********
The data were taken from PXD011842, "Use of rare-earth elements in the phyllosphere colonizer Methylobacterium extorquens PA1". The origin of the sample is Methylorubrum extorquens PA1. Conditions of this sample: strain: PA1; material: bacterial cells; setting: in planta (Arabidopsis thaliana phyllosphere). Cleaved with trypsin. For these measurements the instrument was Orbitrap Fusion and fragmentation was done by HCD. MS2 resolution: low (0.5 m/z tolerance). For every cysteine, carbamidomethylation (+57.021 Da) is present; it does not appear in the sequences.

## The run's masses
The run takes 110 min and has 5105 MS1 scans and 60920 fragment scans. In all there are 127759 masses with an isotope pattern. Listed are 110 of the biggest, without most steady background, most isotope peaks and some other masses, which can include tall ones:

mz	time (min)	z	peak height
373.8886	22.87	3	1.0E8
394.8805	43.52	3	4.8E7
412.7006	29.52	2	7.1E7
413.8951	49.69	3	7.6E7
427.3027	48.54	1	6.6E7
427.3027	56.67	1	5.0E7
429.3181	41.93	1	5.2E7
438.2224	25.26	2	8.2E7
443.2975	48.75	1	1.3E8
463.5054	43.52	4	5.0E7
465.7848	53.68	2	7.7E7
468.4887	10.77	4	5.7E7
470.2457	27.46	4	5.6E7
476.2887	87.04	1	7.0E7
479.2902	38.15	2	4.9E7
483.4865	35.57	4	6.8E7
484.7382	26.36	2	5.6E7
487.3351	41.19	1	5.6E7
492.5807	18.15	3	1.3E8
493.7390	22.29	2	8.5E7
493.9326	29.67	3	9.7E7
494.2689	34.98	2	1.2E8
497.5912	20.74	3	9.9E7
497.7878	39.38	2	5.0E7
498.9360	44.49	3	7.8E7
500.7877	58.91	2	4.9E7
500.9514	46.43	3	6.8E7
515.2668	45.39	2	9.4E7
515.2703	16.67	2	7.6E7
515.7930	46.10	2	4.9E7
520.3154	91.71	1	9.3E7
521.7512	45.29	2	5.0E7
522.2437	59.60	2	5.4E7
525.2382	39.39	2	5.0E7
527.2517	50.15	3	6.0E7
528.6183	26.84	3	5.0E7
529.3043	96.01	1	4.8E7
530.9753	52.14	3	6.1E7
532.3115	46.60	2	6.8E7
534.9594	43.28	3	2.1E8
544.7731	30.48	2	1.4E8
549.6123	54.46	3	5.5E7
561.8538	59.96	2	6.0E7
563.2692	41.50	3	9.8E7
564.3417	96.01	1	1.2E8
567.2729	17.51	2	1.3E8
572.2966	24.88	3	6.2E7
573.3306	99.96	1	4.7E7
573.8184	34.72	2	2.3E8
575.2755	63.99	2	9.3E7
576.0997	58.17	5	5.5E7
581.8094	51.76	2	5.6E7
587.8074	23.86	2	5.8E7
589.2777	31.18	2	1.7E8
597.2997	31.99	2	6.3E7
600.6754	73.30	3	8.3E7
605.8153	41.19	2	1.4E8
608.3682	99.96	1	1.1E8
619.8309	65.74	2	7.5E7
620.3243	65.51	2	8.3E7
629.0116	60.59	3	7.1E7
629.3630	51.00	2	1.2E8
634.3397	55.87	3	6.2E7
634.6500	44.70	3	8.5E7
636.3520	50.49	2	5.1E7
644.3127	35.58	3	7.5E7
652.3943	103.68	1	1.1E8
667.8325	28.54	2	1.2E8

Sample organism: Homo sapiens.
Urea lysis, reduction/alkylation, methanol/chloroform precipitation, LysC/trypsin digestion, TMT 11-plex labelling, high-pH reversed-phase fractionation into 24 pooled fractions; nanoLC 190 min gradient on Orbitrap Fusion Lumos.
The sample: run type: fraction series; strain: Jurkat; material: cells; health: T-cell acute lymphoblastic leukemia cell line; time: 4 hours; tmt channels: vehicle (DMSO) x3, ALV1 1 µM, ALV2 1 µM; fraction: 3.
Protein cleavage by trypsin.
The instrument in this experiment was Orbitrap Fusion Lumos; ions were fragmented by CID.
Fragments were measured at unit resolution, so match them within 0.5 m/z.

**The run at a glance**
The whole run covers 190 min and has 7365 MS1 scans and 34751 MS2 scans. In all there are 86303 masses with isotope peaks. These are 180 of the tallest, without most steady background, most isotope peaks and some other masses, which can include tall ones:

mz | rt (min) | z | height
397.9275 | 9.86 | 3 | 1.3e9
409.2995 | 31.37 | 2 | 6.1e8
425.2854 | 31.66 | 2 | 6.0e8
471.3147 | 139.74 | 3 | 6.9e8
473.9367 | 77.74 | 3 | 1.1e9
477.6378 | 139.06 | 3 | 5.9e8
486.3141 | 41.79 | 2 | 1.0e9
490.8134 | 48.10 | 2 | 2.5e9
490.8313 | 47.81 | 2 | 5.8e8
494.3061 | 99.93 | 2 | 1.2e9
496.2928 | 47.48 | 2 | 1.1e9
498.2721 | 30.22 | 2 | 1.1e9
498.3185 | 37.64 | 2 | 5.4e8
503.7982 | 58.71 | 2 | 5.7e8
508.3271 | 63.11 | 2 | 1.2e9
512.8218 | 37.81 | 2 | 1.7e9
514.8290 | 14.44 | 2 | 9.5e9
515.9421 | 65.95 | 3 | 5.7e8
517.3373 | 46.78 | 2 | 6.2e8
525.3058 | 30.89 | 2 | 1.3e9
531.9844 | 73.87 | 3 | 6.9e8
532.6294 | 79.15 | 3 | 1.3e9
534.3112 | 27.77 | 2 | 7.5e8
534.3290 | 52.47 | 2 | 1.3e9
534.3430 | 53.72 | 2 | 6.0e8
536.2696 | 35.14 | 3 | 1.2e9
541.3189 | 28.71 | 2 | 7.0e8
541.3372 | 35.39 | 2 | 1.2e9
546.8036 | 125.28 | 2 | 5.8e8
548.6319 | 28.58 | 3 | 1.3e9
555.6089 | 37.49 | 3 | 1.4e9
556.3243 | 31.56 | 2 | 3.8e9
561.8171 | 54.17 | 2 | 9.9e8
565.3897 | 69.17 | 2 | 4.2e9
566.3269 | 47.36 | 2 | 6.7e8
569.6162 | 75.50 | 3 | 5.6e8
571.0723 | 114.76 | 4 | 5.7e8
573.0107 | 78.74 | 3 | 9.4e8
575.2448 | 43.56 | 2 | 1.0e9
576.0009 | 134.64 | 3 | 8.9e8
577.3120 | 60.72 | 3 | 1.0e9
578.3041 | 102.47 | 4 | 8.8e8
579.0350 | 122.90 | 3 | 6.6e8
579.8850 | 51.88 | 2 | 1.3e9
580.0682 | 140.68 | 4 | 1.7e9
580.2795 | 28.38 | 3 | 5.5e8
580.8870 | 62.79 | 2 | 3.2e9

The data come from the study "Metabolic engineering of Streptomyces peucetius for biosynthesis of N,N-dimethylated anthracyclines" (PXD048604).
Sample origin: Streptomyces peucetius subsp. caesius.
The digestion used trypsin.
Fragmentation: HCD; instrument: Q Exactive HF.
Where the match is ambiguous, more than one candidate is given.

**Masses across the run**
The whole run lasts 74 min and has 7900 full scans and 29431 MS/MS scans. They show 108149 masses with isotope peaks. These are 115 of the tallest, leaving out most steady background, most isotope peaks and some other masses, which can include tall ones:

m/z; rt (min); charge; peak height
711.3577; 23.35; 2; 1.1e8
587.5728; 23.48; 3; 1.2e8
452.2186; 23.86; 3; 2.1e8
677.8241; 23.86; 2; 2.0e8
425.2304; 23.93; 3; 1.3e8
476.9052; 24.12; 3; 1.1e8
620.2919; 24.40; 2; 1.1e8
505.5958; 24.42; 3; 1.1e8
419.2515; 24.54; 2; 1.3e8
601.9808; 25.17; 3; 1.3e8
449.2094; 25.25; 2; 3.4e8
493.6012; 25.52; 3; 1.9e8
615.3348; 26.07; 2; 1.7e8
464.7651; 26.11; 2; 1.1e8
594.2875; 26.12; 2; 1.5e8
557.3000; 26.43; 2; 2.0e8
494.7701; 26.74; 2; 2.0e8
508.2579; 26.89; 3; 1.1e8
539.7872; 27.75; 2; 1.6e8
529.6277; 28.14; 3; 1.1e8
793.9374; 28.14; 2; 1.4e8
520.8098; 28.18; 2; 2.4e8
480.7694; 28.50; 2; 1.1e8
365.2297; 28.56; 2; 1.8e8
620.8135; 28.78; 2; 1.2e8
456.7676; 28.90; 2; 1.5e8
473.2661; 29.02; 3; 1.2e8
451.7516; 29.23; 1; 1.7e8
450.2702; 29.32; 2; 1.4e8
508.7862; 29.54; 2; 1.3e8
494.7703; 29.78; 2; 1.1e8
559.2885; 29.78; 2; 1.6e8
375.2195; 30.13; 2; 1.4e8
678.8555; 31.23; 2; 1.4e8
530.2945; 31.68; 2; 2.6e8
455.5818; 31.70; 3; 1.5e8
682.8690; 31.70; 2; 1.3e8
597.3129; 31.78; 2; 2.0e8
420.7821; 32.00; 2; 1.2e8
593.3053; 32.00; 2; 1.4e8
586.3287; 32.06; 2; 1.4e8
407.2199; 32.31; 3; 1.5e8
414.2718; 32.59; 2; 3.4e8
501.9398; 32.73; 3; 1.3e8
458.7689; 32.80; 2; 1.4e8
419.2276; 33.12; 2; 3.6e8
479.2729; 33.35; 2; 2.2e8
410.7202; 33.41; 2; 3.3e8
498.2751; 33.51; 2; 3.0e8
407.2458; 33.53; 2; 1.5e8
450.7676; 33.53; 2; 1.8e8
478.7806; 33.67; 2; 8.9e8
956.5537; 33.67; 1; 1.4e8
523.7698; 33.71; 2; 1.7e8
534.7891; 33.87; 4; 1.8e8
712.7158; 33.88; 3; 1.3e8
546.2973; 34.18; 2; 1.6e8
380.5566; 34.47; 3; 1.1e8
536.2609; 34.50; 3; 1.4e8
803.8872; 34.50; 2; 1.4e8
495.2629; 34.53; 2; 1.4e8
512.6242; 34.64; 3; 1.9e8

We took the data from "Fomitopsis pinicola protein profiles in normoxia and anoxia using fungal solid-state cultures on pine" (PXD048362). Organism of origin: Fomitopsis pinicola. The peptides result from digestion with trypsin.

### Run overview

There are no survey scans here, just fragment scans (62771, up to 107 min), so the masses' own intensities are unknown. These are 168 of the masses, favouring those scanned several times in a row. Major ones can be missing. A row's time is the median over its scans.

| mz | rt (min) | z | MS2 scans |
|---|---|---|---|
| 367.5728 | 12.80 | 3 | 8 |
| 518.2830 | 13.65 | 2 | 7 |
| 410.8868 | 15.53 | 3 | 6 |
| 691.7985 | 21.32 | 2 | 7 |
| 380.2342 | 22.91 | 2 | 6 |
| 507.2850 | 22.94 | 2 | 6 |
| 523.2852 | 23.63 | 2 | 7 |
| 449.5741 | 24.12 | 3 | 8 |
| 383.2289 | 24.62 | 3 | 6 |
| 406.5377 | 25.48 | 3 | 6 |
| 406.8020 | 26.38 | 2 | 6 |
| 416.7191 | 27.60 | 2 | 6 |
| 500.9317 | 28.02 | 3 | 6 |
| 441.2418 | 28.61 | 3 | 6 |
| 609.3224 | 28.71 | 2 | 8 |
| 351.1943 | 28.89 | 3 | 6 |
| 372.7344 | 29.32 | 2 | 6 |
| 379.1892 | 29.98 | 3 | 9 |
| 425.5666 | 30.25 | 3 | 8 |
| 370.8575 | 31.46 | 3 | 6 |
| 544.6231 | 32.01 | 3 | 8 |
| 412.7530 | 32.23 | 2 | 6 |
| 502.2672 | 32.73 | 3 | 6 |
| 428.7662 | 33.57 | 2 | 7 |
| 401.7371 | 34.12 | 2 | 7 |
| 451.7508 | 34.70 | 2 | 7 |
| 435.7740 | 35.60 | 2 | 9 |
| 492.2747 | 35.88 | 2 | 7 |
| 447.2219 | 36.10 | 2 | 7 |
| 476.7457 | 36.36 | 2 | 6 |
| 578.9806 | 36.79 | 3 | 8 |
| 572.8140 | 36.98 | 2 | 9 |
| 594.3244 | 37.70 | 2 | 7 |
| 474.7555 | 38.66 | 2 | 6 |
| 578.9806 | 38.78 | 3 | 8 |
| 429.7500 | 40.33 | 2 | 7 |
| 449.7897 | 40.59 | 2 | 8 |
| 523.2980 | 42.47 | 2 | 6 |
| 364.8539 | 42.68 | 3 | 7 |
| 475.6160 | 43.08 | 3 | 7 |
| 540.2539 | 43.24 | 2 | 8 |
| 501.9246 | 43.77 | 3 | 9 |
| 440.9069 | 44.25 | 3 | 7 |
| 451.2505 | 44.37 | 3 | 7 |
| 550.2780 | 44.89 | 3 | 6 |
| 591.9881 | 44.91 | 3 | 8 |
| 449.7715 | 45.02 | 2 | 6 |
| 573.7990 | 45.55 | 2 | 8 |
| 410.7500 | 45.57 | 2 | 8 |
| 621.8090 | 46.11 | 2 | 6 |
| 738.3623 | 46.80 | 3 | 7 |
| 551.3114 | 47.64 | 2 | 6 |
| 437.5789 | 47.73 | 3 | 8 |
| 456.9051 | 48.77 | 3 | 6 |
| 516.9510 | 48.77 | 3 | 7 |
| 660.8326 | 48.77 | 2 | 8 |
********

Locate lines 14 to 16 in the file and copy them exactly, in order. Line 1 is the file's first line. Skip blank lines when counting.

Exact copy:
463.5054	43.52	4	5.0E7
465.7848	53.68	2	7.7E7
468.4887	10.77	4	5.7E7